I can remember the very first thing that made me want to write about music, the very first experience. It was a school assignment. Sixth Form Journalism – and we’d get these weekend assignments. One time we’d have to do a lifestyle feature on a living grandparent, or interview a pet or whatever. A mate and I made a fake radio show one time too – that was fun.
We made all the stories and spliced in a few bits and pieces from some of my tapes. A group of Chinese jugglers was visiting the school at the time so we concluded with a ‘light’ story about that. I used the intro from Santana’s live album, Lotus as the “interview” – no translation. One nerdy girl in the class felt the need, when it was played to everyone, to point out that this interview was in Japanese. That was all part of the joke I thought…
For an inspirational message we played The Broadcast (from Wings’ Back To The Egg). It’s probably the only time something from that album was played on radio in New Zealand – pity it was a fake show, huh.
Anyway, as would seem fair, given that result, it is the only time I’ve been left in charge of a radio show. A pass-mark on that assignment doesn’t seem to open any doors 20+ years later. And nor should it.
It was probably my favourite class in high school though and the assignment that sealed the deal for me – the one I’d waited all year for, it seemed – was when we were told to write a review. We had the weekend to hand in a review – TV show, film, book, album…anything that grabbed us. Old or new. We just had to have a go at writing our version of a review.
So I spent my Sunday afternoon putting together around 600 words about Lou Reed’s live album, Rock’n’Roll Animal. At 16 I was obsessed with Lou Reed. I was buying up his albums on trips to Auckland – no internet back then and unreliable ordering from Hawke’s Bay’s music stores. It was all about the Big City visit; such excitement. And Rock’n’Roll Animal was my favourite. The big hook was the version of Sweet Jane – for the couple of years before I heard Rock’n’Roll Animal I only knew a truncated version of this song. It kicked in with the riff and a wave of applause – and then I heard the full version, all eight minutes. These guitars setting up the song – I’d write about the duck and weave of these guitars, I’d borrow phrases from the music magazines I was reading, stacks of old issues of Rolling Stones and Creem and then the Guitar Worlds and Rip It Ups of the day. I tried my best to squeeze every line I liked – or rather, type of line I liked – into this review/assignment.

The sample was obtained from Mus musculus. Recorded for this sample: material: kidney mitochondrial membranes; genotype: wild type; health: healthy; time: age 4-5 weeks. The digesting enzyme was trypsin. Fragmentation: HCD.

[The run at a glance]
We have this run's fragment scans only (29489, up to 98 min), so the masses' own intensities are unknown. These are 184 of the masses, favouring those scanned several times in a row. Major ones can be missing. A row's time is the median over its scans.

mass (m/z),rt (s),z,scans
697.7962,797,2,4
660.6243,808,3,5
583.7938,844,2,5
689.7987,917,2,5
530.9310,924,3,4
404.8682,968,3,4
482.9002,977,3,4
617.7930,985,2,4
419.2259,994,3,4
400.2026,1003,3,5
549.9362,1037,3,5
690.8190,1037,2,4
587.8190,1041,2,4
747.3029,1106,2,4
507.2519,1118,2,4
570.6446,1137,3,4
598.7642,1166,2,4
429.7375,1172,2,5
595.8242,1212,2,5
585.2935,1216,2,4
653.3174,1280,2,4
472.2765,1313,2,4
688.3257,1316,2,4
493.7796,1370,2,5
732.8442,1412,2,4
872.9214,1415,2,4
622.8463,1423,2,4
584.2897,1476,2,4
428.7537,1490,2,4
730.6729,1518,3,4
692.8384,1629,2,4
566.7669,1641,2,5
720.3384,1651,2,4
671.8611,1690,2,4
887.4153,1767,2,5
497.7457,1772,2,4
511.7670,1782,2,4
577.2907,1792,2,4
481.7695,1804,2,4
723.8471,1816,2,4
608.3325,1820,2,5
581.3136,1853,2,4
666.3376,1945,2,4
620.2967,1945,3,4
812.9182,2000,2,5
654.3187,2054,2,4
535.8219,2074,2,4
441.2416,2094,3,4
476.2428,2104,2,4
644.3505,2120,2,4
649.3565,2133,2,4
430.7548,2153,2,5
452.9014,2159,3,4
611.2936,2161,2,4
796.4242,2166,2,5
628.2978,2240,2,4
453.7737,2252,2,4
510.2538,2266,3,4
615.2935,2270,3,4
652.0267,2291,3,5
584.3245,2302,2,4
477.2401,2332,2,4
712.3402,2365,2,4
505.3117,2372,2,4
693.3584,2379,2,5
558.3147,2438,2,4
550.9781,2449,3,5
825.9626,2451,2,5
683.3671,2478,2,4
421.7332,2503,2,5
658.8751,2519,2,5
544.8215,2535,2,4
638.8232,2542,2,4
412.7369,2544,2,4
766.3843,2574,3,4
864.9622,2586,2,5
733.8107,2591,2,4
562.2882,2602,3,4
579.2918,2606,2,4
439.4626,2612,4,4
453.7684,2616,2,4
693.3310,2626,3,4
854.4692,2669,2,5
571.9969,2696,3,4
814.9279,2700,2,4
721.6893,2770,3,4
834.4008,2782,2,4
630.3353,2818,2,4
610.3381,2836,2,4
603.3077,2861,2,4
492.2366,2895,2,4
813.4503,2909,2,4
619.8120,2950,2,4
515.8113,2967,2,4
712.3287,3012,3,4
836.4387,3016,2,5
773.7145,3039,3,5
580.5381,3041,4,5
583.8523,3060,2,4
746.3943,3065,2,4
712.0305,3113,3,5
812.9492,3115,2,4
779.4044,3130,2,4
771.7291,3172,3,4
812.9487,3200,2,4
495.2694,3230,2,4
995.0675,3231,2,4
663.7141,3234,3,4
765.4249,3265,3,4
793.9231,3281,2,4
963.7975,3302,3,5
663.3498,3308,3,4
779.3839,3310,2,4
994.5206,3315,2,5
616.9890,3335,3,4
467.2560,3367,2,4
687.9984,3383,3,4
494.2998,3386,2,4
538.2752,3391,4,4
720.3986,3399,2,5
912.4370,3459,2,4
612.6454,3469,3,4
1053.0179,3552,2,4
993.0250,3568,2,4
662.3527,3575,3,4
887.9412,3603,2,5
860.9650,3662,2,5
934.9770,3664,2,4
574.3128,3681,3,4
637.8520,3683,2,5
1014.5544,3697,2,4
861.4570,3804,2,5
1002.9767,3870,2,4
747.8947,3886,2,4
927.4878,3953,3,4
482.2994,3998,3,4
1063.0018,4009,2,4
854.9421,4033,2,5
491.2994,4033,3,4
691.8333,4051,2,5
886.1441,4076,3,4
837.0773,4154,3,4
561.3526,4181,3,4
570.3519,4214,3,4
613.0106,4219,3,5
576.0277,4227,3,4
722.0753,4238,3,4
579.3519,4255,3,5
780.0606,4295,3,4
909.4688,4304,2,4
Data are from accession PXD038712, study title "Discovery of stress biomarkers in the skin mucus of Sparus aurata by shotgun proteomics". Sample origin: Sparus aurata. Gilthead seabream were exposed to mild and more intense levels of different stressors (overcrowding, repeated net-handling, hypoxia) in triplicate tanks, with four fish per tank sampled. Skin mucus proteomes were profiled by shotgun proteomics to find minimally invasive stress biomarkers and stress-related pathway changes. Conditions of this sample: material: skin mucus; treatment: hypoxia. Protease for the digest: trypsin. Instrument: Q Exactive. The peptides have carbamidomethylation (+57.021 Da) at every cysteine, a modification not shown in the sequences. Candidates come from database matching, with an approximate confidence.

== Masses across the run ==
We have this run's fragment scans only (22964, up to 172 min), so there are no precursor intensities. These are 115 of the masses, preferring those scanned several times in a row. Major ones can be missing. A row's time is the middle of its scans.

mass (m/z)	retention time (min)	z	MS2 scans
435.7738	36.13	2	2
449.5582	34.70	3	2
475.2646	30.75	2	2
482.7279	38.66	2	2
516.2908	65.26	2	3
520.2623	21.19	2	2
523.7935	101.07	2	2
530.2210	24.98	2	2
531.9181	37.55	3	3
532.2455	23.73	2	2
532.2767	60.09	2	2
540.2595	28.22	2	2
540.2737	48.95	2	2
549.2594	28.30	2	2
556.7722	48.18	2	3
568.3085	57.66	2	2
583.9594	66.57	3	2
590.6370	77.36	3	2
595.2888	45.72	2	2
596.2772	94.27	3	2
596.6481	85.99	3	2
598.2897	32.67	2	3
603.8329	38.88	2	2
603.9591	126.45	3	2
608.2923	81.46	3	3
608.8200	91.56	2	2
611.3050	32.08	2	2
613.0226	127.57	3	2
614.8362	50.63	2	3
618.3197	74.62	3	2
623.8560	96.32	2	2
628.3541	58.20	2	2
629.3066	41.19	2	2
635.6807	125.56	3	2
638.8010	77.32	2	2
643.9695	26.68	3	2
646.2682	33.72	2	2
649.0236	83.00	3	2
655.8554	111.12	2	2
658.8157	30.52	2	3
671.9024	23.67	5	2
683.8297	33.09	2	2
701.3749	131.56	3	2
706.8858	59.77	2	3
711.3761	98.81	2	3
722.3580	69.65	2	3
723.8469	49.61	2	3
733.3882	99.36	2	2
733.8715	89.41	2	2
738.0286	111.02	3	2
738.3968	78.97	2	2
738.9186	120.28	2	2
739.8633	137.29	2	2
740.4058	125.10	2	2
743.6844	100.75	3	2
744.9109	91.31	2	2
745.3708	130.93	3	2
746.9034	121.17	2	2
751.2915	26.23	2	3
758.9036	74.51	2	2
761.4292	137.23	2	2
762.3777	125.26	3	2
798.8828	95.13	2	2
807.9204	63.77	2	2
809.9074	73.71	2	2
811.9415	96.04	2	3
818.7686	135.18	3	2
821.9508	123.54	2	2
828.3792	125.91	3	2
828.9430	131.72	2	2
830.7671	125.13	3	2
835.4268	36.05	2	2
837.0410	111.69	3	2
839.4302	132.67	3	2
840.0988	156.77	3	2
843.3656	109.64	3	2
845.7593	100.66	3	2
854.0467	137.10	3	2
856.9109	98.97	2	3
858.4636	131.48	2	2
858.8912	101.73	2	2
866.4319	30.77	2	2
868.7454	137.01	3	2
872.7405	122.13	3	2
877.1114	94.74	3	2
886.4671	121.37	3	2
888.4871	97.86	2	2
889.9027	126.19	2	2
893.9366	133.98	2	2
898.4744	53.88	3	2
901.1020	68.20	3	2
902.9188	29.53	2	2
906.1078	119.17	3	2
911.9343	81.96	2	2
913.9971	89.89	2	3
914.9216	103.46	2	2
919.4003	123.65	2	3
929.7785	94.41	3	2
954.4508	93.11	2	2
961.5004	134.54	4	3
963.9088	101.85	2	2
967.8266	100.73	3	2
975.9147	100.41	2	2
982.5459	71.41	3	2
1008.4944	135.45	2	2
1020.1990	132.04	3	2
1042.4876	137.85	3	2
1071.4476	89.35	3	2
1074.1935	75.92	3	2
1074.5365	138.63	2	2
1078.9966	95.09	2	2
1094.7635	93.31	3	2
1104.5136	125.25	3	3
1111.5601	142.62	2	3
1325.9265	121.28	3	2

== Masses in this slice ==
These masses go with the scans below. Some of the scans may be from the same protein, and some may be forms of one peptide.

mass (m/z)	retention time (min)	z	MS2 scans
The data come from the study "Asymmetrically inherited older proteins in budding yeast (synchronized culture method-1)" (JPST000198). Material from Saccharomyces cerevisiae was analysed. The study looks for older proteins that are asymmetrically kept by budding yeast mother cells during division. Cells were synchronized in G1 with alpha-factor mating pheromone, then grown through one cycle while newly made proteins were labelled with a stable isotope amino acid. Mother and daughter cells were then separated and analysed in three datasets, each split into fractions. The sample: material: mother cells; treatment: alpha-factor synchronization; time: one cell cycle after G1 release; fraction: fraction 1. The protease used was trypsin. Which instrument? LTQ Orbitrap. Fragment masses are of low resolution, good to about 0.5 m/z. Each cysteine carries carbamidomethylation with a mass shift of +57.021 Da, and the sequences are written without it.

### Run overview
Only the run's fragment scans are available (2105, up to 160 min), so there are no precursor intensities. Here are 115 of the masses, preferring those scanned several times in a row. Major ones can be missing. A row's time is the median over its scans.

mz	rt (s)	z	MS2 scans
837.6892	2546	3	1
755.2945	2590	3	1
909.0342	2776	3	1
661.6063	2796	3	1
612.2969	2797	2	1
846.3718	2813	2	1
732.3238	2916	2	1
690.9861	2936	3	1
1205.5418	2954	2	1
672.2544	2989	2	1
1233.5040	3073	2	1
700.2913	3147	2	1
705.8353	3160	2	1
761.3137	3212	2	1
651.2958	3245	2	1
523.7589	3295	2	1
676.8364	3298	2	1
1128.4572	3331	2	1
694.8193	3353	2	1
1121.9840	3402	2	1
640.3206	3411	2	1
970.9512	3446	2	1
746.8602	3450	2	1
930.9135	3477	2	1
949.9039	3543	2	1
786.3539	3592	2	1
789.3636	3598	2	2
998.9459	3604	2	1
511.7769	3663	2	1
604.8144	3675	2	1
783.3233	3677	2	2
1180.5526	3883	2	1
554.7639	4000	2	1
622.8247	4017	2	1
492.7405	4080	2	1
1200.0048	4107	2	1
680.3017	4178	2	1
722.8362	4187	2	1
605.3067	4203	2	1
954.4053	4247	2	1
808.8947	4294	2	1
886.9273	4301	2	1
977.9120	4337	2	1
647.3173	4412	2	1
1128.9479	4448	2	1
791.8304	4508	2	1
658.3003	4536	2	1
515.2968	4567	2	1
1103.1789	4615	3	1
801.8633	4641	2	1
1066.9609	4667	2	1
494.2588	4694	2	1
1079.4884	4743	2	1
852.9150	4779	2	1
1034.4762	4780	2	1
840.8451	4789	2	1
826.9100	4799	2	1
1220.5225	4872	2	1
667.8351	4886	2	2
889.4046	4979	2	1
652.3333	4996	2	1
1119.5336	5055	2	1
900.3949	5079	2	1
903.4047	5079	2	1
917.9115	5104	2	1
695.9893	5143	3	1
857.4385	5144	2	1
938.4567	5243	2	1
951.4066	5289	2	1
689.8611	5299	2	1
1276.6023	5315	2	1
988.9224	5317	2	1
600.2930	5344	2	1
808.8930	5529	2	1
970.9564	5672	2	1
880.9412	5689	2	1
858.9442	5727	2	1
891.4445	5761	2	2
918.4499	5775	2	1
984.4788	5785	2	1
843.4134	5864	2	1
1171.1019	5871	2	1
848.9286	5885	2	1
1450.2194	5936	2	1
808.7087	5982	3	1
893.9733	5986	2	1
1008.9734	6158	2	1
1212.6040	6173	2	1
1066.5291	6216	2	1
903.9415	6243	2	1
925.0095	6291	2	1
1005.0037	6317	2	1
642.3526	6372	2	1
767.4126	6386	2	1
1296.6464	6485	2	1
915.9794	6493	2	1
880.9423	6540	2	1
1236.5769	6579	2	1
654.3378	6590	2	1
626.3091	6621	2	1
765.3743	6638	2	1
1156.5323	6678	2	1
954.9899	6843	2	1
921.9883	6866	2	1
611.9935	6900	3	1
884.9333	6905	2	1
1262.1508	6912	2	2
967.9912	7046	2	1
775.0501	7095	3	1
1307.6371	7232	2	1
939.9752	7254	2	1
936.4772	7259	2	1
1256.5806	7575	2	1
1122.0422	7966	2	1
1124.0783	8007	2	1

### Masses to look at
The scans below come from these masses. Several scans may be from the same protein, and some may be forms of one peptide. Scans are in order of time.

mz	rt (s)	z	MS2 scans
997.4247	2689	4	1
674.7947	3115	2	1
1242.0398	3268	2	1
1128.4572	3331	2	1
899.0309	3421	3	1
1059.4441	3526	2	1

Years later when I watched Almost Famous for the first time I winced at the bit where he struggles to pronounce the word ‘incendiary’ – knowing that I’d done that sort of thing; taken words I didn’t really know, but knew to exist in and of the rock-writing idiom.
Some days when I’m sitting here thinking about to write – several thousand posts behind me – I think back to that Sunday afternoon when it meant the world to me to be sitting there trying to cram some of my thoughts down onto the paper, burying them in with the music, blurring the lines of my life.
There’s never been any doubt from me that it was that very moment that I decided I wanted to write about music. And then of course there’s been doubt ever since that moment – every day. The narrowing of options. The number of doors closing. The legitimacy of it; whether it counts for anything, the fact that – ultimately – it doesn’t mean a thing. We can’t all be curing cancer or building the roads but indulging this whim is so far from either and not close to anything of much value really. Certainly not in a monetary sense. And clearly that’s never been the focus. Never been my strength. On the good days I don’t worry about whether writing about music is any sort of ‘strength’. I just do it. Put down some thoughts. Aim for an emotional response. Engage the critical faculties.
Then sign off. And start again…